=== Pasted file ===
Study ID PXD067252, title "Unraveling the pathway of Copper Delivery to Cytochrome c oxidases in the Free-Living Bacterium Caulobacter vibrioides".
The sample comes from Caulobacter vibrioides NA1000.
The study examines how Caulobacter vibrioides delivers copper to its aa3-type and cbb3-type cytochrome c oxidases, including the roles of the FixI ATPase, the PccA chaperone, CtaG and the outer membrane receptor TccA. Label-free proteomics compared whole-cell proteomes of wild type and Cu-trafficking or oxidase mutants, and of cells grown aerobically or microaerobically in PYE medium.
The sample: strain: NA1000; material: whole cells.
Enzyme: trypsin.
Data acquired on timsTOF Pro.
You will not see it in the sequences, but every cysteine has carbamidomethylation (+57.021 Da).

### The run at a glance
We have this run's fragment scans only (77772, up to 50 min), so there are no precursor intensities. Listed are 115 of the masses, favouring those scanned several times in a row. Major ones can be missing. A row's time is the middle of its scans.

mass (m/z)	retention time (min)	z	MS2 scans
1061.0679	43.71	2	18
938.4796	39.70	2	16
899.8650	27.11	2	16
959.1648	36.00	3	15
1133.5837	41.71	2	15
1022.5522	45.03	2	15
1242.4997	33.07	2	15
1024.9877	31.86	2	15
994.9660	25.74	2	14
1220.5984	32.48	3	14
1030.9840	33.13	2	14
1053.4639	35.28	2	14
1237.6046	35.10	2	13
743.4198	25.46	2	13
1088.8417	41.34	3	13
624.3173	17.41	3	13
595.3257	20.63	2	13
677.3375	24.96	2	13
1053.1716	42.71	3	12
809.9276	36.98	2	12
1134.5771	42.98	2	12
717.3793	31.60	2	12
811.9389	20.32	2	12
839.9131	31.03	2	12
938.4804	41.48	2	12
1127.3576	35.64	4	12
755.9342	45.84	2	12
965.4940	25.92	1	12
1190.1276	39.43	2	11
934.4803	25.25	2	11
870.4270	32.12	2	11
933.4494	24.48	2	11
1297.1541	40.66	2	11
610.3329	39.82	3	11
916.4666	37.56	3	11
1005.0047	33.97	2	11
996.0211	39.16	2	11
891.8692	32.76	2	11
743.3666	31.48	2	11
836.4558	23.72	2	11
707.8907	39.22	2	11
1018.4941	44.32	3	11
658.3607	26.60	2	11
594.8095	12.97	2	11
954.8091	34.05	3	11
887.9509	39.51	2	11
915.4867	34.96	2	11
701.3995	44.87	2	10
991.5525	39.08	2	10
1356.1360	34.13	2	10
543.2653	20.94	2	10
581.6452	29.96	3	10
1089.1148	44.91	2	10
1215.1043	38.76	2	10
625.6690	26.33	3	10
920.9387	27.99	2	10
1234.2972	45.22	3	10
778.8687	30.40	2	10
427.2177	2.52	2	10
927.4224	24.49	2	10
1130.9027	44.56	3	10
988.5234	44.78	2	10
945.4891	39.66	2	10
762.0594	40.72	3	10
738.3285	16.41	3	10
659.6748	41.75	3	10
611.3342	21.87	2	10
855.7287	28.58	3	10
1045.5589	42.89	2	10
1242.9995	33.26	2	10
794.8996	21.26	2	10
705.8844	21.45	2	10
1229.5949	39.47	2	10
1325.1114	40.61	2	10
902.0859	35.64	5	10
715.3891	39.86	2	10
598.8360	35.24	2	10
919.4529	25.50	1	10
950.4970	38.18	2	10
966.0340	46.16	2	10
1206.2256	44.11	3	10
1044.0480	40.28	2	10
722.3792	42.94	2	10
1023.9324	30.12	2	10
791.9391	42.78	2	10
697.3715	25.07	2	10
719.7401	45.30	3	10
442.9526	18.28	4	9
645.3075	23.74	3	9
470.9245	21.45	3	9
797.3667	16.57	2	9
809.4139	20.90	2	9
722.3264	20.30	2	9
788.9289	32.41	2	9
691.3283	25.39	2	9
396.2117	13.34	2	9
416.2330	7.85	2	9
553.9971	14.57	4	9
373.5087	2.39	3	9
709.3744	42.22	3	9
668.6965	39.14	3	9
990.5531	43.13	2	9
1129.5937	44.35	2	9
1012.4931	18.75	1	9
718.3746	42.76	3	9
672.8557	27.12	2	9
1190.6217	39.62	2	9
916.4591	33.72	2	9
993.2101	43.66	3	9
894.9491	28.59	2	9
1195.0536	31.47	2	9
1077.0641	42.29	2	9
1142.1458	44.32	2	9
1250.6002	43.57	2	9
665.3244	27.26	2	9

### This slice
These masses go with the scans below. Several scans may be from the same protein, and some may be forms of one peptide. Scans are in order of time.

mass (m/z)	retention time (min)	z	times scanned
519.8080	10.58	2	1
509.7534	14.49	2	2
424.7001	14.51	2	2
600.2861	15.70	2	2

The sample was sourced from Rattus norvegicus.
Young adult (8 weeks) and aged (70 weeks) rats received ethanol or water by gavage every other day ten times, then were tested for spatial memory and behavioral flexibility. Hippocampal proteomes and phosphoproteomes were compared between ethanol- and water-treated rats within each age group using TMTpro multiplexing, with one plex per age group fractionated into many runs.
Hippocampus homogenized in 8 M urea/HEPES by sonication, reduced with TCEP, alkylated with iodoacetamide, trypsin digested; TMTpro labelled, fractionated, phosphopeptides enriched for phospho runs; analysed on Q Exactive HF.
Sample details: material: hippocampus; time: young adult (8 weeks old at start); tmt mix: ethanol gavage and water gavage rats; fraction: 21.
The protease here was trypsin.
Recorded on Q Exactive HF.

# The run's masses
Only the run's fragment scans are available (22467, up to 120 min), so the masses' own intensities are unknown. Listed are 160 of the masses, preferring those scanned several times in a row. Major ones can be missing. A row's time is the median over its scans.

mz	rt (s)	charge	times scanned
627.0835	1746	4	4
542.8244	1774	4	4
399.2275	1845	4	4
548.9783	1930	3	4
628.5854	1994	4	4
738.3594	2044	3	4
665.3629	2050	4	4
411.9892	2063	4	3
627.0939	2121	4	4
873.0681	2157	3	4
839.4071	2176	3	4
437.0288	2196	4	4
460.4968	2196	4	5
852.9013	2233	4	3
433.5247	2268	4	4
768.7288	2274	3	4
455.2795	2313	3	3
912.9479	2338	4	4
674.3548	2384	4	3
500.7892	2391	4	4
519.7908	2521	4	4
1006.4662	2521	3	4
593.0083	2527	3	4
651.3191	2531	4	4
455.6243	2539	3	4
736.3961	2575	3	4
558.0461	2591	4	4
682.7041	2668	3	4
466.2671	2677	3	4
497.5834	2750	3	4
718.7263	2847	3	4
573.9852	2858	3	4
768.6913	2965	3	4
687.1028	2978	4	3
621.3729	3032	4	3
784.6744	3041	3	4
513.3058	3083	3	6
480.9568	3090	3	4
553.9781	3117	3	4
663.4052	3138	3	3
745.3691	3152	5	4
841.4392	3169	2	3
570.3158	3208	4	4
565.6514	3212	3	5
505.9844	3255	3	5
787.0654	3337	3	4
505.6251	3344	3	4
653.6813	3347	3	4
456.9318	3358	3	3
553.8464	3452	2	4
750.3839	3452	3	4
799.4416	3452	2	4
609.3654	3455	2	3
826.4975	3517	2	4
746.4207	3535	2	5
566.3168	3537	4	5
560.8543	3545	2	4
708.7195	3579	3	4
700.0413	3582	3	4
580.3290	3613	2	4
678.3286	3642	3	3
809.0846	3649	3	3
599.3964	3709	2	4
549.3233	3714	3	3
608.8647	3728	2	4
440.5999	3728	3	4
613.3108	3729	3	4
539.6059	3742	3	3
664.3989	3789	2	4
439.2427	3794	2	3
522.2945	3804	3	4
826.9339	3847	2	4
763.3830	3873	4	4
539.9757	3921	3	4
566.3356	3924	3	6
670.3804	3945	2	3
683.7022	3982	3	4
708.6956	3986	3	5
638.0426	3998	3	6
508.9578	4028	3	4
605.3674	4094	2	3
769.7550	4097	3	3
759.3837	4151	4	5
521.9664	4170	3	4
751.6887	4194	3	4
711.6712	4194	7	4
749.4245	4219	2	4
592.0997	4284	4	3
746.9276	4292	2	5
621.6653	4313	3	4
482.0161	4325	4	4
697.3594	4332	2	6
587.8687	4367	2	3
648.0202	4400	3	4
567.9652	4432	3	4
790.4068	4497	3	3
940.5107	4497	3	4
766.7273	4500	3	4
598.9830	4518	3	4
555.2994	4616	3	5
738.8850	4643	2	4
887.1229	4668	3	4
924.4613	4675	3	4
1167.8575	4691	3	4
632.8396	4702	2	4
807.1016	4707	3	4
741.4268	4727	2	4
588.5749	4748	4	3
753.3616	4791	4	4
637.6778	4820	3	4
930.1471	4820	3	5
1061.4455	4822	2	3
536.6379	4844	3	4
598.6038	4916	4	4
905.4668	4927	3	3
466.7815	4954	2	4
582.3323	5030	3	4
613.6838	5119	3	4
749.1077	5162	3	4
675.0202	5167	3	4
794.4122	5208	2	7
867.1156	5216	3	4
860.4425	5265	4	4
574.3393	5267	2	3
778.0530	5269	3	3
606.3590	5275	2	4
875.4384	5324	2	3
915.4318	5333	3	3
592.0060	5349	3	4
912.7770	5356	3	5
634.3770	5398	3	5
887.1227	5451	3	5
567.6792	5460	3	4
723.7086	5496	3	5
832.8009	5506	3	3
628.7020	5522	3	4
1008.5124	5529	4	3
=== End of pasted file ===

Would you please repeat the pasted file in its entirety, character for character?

Study ID PXD067252, title "Unraveling the pathway of Copper Delivery to Cytochrome c oxidases in the Free-Living Bacterium Caulobacter vibrioides".
The sample comes from Caulobacter vibrioides NA1000.
The study examines how Caulobacter vibrioides delivers copper to its aa3-type and cbb3-type cytochrome c oxidases, including the roles of the FixI ATPase, the PccA chaperone, CtaG and the outer membrane receptor TccA. Label-free proteomics compared whole-cell proteomes of wild type and Cu-trafficking or oxidase mutants, and of cells grown aerobically or microaerobically in PYE medium.
The sample: strain: NA1000; material: whole cells.
Enzyme: trypsin.
Data acquired on timsTOF Pro.
You will not see it in the sequences, but every cysteine has carbamidomethylation (+57.021 Da).

### The run at a glance
We have this run's fragment scans only (77772, up to 50 min), so there are no precursor intensities. Listed are 115 of the masses, favouring those scanned several times in a row. Major ones can be missing. A row's time is the middle of its scans.

mass (m/z)	retention time (min)	z	MS2 scans
1061.0679	43.71	2	18
938.4796	39.70	2	16
899.8650	27.11	2	16
959.1648	36.00	3	15
1133.5837	41.71	2	15
1022.5522	45.03	2	15
1242.4997	33.07	2	15
1024.9877	31.86	2	15
994.9660	25.74	2	14
1220.5984	32.48	3	14
1030.9840	33.13	2	14
1053.4639	35.28	2	14
1237.6046	35.10	2	13
743.4198	25.46	2	13
1088.8417	41.34	3	13
624.3173	17.41	3	13
595.3257	20.63	2	13
677.3375	24.96	2	13
1053.1716	42.71	3	12
809.9276	36.98	2	12
1134.5771	42.98	2	12
717.3793	31.60	2	12
811.9389	20.32	2	12
839.9131	31.03	2	12
938.4804	41.48	2	12
1127.3576	35.64	4	12
755.9342	45.84	2	12
965.4940	25.92	1	12
1190.1276	39.43	2	11
934.4803	25.25	2	11
870.4270	32.12	2	11
933.4494	24.48	2	11
1297.1541	40.66	2	11
610.3329	39.82	3	11
916.4666	37.56	3	11
1005.0047	33.97	2	11
996.0211	39.16	2	11
891.8692	32.76	2	11
743.3666	31.48	2	11
836.4558	23.72	2	11
707.8907	39.22	2	11
1018.4941	44.32	3	11
658.3607	26.60	2	11
594.8095	12.97	2	11
954.8091	34.05	3	11
887.9509	39.51	2	11
915.4867	34.96	2	11
701.3995	44.87	2	10
991.5525	39.08	2	10
1356.1360	34.13	2	10
543.2653	20.94	2	10
581.6452	29.96	3	10
1089.1148	44.91	2	10
1215.1043	38.76	2	10
625.6690	26.33	3	10
920.9387	27.99	2	10
1234.2972	45.22	3	10
778.8687	30.40	2	10
427.2177	2.52	2	10
927.4224	24.49	2	10
1130.9027	44.56	3	10
988.5234	44.78	2	10
945.4891	39.66	2	10
762.0594	40.72	3	10
738.3285	16.41	3	10
659.6748	41.75	3	10
611.3342	21.87	2	10
855.7287	28.58	3	10
1045.5589	42.89	2	10
1242.9995	33.26	2	10
794.8996	21.26	2	10
705.8844	21.45	2	10
1229.5949	39.47	2	10
1325.1114	40.61	2	10
902.0859	35.64	5	10
715.3891	39.86	2	10
598.8360	35.24	2	10
919.4529	25.50	1	10
950.4970	38.18	2	10
966.0340	46.16	2	10
1206.2256	44.11	3	10
1044.0480	40.28	2	10
722.3792	42.94	2	10
1023.9324	30.12	2	10
791.9391	42.78	2	10
697.3715	25.07	2	10
719.7401	45.30	3	10
442.9526	18.28	4	9
645.3075	23.74	3	9
470.9245	21.45	3	9
797.3667	16.57	2	9
809.4139	20.90	2	9
722.3264	20.30	2	9
788.9289	32.41	2	9
691.3283	25.39	2	9
396.2117	13.34	2	9
416.2330	7.85	2	9
553.9971	14.57	4	9
373.5087	2.39	3	9
709.3744	42.22	3	9
668.6965	39.14	3	9
990.5531	43.13	2	9
1129.5937	44.35	2	9
1012.4931	18.75	1	9
718.3746	42.76	3	9
672.8557	27.12	2	9
1190.6217	39.62	2	9
916.4591	33.72	2	9
993.2101	43.66	3	9
894.9491	28.59	2	9
1195.0536	31.47	2	9
1077.0641	42.29	2	9
1142.1458	44.32	2	9
1250.6002	43.57	2	9
665.3244	27.26	2	9

### This slice
These masses go with the scans below. Several scans may be from the same protein, and some may be forms of one peptide. Scans are in order of time.

mass (m/z)	retention time (min)	z	times scanned
519.8080	10.58	2	1
509.7534	14.49	2	2
424.7001	14.51	2	2
600.2861	15.70	2	2

The sample was sourced from Rattus norvegicus.
Young adult (8 weeks) and aged (70 weeks) rats received ethanol or water by gavage every other day ten times, then were tested for spatial memory and behavioral flexibility. Hippocampal proteomes and phosphoproteomes were compared between ethanol- and water-treated rats within each age group using TMTpro multiplexing, with one plex per age group fractionated into many runs.
Hippocampus homogenized in 8 M urea/HEPES by sonication, reduced with TCEP, alkylated with iodoacetamide, trypsin digested; TMTpro labelled, fractionated, phosphopeptides enriched for phospho runs; analysed on Q Exactive HF.
Sample details: material: hippocampus; time: young adult (8 weeks old at start); tmt mix: ethanol gavage and water gavage rats; fraction: 21.
The protease here was trypsin.
Recorded on Q Exactive HF.

# The run's masses
Only the run's fragment scans are available (22467, up to 120 min), so the masses' own intensities are unknown. Listed are 160 of the masses, preferring those scanned several times in a row. Major ones can be missing. A row's time is the median over its scans.

mz	rt (s)	charge	times scanned
627.0835	1746	4	4
542.8244	1774	4	4
399.2275	1845	4	4
548.9783	1930	3	4
628.5854	1994	4	4
738.3594	2044	3	4
665.3629	2050	4	4
411.9892	2063	4	3
627.0939	2121	4	4
873.0681	2157	3	4
839.4071	2176	3	4
437.0288	2196	4	4
460.4968	2196	4	5
852.9013	2233	4	3
433.5247	2268	4	4
768.7288	2274	3	4
455.2795	2313	3	3
912.9479	2338	4	4
674.3548	2384	4	3
500.7892	2391	4	4
519.7908	2521	4	4
1006.4662	2521	3	4
593.0083	2527	3	4
651.3191	2531	4	4
455.6243	2539	3	4
736.3961	2575	3	4
558.0461	2591	4	4
682.7041	2668	3	4
466.2671	2677	3	4
497.5834	2750	3	4
718.7263	2847	3	4
573.9852	2858	3	4
768.6913	2965	3	4
687.1028	2978	4	3
621.3729	3032	4	3
784.6744	3041	3	4
513.3058	3083	3	6
480.9568	3090	3	4
553.9781	3117	3	4
663.4052	3138	3	3
745.3691	3152	5	4
841.4392	3169	2	3
570.3158	3208	4	4
565.6514	3212	3	5
505.9844	3255	3	5
787.0654	3337	3	4
505.6251	3344	3	4
653.6813	3347	3	4
456.9318	3358	3	3
553.8464	3452	2	4
750.3839	3452	3	4
799.4416	3452	2	4
609.3654	3455	2	3
826.4975	3517	2	4
746.4207	3535	2	5
566.3168	3537	4	5
560.8543	3545	2	4
708.7195	3579	3	4
700.0413	3582	3	4
580.3290	3613	2	4
678.3286	3642	3	3
809.0846	3649	3	3
599.3964	3709	2	4
549.3233	3714	3	3
608.8647	3728	2	4
440.5999	3728	3	4
613.3108	3729	3	4
539.6059	3742	3	3
664.3989	3789	2	4
439.2427	3794	2	3
522.2945	3804	3	4
826.9339	3847	2	4
763.3830	3873	4	4
539.9757	3921	3	4
566.3356	3924	3	6
670.3804	3945	2	3
683.7022	3982	3	4
708.6956	3986	3	5
638.0426	3998	3	6
508.9578	4028	3	4
605.3674	4094	2	3
769.7550	4097	3	3
759.3837	4151	4	5
521.9664	4170	3	4
751.6887	4194	3	4
711.6712	4194	7	4
749.4245	4219	2	4
592.0997	4284	4	3
746.9276	4292	2	5
621.6653	4313	3	4
482.0161	4325	4	4
697.3594	4332	2	6
587.8687	4367	2	3
648.0202	4400	3	4
567.9652	4432	3	4
790.4068	4497	3	3
940.5107	4497	3	4
766.7273	4500	3	4
598.9830	4518	3	4
555.2994	4616	3	5
738.8850	4643	2	4
887.1229	4668	3	4
924.4613	4675	3	4
1167.8575	4691	3	4
632.8396	4702	2	4
807.1016	4707	3	4
741.4268	4727	2	4
588.5749	4748	4	3
753.3616	4791	4	4
637.6778	4820	3	4
930.1471	4820	3	5
1061.4455	4822	2	3
536.6379	4844	3	4
598.6038	4916	4	4
905.4668	4927	3	3
466.7815	4954	2	4
582.3323	5030	3	4
613.6838	5119	3	4
749.1077	5162	3	4
675.0202	5167	3	4
794.4122	5208	2	7
867.1156	5216	3	4
860.4425	5265	4	4
574.3393	5267	2	3
778.0530	5269	3	3
606.3590	5275	2	4
875.4384	5324	2	3
915.4318	5333	3	3
592.0060	5349	3	4
912.7770	5356	3	5
634.3770	5398	3	5
887.1227	5451	3	5
567.6792	5460	3	4
723.7086	5496	3	5
832.8009	5506	3	3
628.7020	5522	3	4
1008.5124	5529	4	3